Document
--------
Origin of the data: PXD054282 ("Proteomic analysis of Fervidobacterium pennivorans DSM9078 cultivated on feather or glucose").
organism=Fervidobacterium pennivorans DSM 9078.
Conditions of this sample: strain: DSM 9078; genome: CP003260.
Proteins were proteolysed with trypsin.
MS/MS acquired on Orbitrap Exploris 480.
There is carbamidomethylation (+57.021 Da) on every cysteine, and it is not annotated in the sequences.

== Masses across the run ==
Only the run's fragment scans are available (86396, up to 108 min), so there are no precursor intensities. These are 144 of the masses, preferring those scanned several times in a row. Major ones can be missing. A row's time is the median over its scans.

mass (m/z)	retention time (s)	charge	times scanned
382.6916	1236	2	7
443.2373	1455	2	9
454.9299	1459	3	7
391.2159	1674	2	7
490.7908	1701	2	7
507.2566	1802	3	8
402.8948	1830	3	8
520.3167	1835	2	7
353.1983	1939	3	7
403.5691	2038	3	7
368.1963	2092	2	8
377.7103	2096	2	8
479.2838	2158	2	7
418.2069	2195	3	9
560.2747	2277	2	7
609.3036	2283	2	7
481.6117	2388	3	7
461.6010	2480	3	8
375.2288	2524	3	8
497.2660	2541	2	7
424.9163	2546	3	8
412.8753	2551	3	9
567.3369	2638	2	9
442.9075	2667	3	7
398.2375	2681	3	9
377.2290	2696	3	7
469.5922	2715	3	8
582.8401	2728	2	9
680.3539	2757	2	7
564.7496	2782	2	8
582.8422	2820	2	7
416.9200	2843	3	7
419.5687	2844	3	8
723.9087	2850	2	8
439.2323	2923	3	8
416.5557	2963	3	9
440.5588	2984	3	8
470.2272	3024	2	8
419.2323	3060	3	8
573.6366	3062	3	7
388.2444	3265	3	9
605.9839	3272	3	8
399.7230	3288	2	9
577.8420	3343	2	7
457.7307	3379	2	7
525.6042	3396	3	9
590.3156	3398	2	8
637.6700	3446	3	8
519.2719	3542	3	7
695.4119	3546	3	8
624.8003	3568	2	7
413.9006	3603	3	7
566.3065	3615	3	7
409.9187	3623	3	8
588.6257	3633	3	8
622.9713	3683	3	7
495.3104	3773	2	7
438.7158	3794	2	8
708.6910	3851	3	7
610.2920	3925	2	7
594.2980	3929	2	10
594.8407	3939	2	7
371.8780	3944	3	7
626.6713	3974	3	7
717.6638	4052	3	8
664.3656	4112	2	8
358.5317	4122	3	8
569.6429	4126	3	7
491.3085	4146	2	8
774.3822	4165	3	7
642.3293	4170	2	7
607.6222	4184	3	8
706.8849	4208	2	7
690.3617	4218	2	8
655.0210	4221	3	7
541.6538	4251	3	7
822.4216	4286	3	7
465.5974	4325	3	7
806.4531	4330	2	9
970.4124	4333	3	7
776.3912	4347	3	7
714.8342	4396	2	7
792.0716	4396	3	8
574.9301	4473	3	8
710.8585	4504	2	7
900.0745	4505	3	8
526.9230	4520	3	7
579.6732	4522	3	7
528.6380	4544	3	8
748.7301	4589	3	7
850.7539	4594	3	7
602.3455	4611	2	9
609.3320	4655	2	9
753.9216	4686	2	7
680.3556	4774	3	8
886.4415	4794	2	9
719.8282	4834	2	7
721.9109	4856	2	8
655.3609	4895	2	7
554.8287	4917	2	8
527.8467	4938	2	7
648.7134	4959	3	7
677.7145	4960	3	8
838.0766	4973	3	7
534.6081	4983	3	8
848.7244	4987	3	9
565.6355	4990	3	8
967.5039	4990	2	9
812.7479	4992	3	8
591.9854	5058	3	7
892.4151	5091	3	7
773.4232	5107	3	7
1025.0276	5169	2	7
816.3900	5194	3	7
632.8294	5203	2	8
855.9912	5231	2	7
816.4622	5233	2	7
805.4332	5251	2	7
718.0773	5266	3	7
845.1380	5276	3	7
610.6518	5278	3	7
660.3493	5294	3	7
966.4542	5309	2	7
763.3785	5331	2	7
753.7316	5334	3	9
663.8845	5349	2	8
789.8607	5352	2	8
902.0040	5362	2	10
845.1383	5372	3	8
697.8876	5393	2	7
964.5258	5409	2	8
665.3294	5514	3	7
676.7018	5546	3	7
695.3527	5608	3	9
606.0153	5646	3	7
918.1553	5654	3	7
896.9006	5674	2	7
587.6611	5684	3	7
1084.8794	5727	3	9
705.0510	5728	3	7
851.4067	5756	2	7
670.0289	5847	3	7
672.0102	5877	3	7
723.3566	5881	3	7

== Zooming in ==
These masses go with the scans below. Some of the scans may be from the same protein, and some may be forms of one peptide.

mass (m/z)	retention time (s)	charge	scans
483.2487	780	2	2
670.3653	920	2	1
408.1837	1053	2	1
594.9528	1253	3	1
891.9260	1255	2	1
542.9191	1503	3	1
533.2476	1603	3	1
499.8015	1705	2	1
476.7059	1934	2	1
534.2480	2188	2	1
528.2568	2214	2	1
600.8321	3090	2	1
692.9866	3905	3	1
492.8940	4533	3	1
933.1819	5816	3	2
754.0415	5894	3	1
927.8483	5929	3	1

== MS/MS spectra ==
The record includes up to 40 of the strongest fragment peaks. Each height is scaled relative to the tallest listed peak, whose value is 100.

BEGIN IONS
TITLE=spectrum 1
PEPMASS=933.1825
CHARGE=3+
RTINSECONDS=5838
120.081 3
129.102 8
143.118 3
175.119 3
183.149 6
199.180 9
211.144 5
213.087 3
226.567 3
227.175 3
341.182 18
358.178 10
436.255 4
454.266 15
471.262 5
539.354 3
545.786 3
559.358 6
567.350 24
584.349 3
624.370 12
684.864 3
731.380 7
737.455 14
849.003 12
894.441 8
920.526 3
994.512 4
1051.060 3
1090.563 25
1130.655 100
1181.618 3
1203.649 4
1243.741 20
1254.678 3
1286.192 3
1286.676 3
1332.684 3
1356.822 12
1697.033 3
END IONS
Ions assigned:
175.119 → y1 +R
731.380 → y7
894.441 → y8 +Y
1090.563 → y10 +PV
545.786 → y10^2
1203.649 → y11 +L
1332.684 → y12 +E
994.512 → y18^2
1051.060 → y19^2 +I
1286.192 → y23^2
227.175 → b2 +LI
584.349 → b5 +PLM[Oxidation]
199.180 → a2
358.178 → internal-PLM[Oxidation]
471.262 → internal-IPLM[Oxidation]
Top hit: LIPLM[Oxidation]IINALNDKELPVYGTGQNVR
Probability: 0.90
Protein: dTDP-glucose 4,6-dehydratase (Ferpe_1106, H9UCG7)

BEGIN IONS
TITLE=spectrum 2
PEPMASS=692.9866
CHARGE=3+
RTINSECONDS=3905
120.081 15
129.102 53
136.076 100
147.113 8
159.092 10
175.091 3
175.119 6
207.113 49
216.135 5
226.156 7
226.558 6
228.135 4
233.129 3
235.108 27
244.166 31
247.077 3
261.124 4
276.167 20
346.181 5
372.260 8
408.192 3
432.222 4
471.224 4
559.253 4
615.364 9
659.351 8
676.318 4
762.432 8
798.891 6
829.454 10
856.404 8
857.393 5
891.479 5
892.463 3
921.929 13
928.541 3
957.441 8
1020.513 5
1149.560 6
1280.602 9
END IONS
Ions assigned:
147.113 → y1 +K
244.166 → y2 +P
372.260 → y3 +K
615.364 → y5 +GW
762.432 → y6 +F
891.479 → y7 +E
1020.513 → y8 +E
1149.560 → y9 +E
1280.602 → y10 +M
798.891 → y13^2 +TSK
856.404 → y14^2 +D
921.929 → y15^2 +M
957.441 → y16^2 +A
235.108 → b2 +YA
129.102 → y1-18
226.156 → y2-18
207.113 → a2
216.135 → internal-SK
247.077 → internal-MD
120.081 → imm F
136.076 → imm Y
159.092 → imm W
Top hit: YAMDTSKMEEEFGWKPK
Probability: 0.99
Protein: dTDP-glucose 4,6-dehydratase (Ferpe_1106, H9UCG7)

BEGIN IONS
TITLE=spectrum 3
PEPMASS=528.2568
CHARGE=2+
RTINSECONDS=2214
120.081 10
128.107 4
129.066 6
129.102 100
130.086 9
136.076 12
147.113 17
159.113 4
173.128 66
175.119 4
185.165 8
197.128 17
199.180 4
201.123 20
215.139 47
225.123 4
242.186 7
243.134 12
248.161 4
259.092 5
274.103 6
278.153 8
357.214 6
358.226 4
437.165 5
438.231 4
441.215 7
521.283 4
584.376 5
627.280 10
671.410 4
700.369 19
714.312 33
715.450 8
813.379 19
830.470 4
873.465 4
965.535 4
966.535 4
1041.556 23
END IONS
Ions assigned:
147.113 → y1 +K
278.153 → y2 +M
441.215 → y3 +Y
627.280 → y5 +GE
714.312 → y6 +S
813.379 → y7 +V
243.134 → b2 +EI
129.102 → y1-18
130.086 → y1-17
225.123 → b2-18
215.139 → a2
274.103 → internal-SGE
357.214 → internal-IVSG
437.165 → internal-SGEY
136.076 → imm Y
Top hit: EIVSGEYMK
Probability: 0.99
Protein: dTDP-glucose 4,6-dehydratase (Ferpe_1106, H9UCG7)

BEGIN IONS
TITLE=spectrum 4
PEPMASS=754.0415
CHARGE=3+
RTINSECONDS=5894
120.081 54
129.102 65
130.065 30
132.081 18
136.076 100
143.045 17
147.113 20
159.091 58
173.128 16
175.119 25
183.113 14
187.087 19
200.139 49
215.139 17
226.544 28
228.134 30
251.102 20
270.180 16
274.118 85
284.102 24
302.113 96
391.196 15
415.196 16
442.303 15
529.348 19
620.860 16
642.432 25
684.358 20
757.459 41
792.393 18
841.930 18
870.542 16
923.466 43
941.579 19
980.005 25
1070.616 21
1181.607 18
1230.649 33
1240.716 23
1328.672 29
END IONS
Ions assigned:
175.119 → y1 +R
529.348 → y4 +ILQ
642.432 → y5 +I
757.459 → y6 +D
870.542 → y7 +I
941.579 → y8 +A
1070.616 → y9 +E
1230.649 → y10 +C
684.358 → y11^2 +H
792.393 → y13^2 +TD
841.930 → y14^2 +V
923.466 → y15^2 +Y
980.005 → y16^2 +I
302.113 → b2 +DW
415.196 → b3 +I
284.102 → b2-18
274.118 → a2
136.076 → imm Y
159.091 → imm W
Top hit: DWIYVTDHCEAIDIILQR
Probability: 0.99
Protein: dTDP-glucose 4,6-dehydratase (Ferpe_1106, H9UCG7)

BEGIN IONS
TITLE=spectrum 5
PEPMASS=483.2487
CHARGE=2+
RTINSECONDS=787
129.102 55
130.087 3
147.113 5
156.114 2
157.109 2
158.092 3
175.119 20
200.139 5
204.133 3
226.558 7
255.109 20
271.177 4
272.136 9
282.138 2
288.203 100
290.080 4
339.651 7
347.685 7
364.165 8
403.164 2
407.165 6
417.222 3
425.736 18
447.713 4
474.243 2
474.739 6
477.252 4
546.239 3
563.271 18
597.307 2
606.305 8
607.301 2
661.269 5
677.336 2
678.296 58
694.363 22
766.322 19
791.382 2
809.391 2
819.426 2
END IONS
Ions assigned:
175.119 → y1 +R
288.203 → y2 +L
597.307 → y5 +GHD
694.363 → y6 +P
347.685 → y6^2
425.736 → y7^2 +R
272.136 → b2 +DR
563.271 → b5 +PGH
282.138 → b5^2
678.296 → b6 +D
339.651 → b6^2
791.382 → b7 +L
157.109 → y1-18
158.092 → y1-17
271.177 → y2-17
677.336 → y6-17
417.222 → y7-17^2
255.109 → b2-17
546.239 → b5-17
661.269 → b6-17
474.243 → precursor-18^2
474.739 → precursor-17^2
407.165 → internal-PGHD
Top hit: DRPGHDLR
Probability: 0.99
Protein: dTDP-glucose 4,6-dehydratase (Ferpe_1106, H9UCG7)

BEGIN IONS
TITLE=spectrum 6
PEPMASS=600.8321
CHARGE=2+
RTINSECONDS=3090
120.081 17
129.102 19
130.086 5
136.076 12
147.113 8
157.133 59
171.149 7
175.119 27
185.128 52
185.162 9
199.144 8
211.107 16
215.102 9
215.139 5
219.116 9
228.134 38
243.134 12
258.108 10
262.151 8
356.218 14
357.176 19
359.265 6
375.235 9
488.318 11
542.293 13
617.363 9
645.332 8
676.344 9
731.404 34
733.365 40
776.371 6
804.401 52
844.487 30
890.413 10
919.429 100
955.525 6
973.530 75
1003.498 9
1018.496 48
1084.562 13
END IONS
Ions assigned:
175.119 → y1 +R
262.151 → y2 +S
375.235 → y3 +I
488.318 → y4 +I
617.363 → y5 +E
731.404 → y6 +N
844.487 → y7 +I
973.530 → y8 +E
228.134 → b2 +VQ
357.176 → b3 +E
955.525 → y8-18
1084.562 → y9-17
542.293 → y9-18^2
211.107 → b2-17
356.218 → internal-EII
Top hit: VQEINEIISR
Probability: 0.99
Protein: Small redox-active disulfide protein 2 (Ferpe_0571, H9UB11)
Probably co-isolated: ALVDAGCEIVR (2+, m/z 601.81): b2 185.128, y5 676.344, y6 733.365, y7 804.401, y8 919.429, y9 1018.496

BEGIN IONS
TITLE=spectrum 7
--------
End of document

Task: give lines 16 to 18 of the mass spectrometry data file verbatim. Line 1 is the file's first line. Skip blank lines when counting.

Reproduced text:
402.8948	1830	3	8
520.3167	1835	2	7
353.1983	1939	3	7